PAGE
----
We sought to understand the role that water availability (expressed as an aridity index) plays in determining regional and global patterns of richness and evenness, and in turn how these water availability-diversity relationships may result in different richness-evenness relationships at regional and global scales. We examined relationships between water availability, richness and evenness for eight grassy biomes spanning broad water availability gradients on five continents. Our study found that relationships between richness and water availability switched from positive for drier (South Africa, Tibet and USA) vs. negative for wetter (India) biomes, though were not significant for the remaining biomes. In contrast, only the India biome showed a significant relationship between water availability and evenness, which was negative. Globally, the richness-water availability relationship was hump-shaped, however, not significant for evenness. At the regional scale, a positive richness-evenness relationship was found for grassy biomes in India and Inner Mongolia, China. In contrast, this relationship was weakly concave-up globally. These results suggest that different, independent factors are determining patterns of species richness and evenness in grassy biomes, resulting in differing richness-evenness relationships at regional and global scales. As a consequence, richness and evenness may respond very differently across spatial gradients to anthropogenic changes, such as climate change.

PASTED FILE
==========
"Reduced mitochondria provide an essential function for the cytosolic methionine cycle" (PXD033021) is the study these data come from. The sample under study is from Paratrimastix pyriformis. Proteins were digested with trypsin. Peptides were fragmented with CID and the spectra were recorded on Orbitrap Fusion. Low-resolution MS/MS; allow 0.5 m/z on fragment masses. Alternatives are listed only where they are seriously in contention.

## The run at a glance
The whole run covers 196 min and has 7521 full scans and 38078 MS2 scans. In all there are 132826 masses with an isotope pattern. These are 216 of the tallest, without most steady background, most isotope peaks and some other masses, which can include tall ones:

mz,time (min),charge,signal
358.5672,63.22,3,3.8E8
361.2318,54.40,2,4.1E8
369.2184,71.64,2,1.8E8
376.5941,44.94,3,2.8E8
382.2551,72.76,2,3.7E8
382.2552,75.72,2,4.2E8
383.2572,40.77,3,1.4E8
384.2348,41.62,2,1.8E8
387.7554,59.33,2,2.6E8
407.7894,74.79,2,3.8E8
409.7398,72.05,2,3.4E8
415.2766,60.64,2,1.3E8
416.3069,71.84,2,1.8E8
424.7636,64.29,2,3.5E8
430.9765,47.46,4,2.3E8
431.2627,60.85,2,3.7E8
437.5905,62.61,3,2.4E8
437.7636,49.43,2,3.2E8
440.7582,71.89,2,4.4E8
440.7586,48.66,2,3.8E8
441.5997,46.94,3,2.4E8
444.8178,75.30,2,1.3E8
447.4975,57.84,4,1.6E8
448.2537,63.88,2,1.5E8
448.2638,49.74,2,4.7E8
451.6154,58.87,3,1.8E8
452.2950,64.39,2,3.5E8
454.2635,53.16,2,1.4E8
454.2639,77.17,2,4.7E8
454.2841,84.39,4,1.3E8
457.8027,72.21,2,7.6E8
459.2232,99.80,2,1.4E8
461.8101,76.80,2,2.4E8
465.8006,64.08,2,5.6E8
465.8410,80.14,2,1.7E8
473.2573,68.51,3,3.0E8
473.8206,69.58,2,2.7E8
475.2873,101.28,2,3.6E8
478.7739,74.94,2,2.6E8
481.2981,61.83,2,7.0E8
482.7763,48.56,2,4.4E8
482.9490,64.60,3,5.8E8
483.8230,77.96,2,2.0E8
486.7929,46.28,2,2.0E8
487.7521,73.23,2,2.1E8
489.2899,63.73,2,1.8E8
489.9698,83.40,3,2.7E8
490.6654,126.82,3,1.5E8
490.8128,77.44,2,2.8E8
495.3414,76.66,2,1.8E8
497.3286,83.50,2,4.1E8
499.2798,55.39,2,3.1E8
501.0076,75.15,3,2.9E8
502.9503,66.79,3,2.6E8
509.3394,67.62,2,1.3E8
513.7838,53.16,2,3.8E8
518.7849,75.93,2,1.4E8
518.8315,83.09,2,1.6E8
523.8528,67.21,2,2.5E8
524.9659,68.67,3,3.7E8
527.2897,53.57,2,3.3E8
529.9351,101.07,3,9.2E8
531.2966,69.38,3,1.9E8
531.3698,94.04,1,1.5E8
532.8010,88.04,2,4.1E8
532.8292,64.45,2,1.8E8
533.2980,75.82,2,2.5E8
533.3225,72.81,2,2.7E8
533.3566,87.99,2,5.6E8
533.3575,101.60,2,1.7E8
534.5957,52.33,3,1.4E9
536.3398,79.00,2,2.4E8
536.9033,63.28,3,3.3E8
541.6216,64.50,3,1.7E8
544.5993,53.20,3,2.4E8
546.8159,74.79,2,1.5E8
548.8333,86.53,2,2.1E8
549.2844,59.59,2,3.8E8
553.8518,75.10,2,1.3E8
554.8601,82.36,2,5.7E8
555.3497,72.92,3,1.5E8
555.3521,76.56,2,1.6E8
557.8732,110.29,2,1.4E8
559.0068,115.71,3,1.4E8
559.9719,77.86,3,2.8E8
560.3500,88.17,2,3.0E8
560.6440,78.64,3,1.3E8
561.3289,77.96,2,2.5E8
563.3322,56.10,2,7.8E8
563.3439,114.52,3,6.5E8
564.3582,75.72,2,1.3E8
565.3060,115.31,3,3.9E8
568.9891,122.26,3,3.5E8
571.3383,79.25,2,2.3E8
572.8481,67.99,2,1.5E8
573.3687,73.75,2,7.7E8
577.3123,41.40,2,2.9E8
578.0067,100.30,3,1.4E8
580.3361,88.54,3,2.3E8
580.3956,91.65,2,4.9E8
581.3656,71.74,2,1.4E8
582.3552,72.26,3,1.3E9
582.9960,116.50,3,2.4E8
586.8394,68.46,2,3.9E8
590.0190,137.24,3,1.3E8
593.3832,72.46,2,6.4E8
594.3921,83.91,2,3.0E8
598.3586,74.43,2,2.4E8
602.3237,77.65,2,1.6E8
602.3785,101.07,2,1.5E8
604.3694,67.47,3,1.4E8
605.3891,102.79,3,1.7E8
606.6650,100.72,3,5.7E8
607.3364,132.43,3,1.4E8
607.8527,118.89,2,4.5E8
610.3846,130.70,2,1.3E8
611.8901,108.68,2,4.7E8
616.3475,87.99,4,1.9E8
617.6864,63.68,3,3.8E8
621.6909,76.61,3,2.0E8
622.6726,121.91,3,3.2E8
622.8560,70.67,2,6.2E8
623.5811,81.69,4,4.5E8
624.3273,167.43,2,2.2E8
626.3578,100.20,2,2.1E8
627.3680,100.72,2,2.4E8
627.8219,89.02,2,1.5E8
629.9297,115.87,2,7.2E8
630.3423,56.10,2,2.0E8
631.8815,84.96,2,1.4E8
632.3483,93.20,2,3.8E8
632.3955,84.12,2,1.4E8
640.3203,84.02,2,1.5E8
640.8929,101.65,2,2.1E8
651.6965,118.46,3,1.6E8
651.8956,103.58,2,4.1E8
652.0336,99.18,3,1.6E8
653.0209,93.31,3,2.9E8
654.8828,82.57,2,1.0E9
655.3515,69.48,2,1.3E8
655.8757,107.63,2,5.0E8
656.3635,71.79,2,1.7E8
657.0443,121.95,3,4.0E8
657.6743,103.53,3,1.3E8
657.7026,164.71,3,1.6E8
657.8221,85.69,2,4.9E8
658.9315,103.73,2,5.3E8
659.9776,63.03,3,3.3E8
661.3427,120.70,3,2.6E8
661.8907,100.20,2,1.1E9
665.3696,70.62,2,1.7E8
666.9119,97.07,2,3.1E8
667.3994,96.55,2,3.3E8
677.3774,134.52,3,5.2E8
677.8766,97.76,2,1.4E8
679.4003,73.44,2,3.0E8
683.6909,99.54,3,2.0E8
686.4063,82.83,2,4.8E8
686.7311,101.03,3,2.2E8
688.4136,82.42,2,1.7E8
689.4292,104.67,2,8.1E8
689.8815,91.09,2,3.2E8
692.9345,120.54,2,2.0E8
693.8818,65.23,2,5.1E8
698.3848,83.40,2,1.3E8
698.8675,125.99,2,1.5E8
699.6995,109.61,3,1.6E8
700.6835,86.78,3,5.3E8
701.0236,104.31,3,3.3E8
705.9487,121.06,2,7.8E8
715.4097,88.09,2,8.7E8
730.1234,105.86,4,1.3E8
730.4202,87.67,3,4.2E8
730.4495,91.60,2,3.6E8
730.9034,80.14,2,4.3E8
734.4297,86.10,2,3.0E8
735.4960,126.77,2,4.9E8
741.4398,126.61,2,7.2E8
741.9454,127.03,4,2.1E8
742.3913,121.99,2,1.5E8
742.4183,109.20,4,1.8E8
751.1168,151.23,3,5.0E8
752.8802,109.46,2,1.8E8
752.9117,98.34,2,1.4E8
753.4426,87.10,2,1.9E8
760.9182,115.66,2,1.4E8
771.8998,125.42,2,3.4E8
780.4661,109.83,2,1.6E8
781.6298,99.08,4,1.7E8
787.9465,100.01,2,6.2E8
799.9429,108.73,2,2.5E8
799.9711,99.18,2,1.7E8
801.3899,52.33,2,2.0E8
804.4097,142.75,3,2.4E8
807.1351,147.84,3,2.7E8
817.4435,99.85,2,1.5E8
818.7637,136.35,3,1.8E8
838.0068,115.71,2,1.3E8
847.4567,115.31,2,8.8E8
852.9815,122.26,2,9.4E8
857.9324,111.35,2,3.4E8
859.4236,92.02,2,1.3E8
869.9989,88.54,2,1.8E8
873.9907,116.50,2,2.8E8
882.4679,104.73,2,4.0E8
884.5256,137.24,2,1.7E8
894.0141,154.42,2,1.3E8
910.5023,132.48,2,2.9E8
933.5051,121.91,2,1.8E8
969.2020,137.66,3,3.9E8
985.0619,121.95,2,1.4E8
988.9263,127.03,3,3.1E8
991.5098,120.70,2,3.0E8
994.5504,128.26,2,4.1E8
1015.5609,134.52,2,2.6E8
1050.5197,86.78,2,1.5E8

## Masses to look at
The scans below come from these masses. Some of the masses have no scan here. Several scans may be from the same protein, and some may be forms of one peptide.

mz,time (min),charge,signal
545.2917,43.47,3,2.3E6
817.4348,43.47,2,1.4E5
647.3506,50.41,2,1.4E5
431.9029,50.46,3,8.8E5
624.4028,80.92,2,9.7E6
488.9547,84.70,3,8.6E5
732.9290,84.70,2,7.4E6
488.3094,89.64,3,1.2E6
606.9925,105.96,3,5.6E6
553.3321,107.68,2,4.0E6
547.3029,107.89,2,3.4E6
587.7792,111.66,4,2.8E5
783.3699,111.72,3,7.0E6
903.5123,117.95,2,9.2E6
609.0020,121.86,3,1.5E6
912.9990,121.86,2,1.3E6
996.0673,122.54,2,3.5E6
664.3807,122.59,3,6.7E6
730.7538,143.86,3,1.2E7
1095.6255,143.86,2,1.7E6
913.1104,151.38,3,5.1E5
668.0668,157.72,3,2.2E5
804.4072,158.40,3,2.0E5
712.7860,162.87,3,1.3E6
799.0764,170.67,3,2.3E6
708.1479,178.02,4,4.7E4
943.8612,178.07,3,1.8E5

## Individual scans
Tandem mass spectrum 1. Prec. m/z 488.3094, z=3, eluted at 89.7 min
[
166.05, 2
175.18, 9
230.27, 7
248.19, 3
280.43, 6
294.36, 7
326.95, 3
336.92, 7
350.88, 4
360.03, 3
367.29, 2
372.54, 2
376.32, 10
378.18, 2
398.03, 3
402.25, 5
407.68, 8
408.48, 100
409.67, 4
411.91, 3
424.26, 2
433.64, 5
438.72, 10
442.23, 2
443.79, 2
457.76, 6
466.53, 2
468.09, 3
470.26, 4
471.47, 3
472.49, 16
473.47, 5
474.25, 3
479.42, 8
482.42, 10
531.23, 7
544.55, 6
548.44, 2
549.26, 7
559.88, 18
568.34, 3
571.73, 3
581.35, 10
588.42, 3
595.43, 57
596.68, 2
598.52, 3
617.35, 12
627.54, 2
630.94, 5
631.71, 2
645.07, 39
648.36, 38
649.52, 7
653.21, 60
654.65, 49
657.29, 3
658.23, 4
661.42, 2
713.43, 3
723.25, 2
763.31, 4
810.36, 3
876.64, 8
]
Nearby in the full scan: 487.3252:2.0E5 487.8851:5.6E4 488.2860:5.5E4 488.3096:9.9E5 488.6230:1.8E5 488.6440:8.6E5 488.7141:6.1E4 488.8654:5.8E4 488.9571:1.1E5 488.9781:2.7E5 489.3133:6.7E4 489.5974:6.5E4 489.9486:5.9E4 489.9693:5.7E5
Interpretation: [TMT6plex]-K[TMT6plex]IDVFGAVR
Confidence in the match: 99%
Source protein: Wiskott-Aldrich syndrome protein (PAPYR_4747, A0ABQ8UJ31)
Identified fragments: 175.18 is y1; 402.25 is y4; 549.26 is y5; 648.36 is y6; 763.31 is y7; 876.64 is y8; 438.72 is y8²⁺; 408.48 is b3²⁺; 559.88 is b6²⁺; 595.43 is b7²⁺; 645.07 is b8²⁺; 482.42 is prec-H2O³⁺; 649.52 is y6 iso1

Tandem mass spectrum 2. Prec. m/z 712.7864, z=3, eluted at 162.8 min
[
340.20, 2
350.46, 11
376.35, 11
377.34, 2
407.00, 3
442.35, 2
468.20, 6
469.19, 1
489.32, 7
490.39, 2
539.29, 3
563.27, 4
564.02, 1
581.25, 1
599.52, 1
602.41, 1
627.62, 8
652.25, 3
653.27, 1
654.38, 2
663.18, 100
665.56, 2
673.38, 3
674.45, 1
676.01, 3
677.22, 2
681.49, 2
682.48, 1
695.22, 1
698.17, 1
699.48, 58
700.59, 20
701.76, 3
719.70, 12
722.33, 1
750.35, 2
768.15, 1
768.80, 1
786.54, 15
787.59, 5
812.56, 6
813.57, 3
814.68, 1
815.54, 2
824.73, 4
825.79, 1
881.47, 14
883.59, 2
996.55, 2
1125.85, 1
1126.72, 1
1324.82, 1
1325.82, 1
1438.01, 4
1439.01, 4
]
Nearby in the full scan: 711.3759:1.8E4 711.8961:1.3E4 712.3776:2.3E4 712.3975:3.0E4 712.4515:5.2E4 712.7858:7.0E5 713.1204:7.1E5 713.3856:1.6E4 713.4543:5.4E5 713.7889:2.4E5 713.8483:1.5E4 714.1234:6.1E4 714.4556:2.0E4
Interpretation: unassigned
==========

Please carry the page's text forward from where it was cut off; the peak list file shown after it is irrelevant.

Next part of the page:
Keywords: Climate; Diversity; Grasslands; Plant species richness; Precipitation.
© 2022. The Author(s), under exclusive licence to Springer-Verlag GmbH Germany, part of Springer Nature.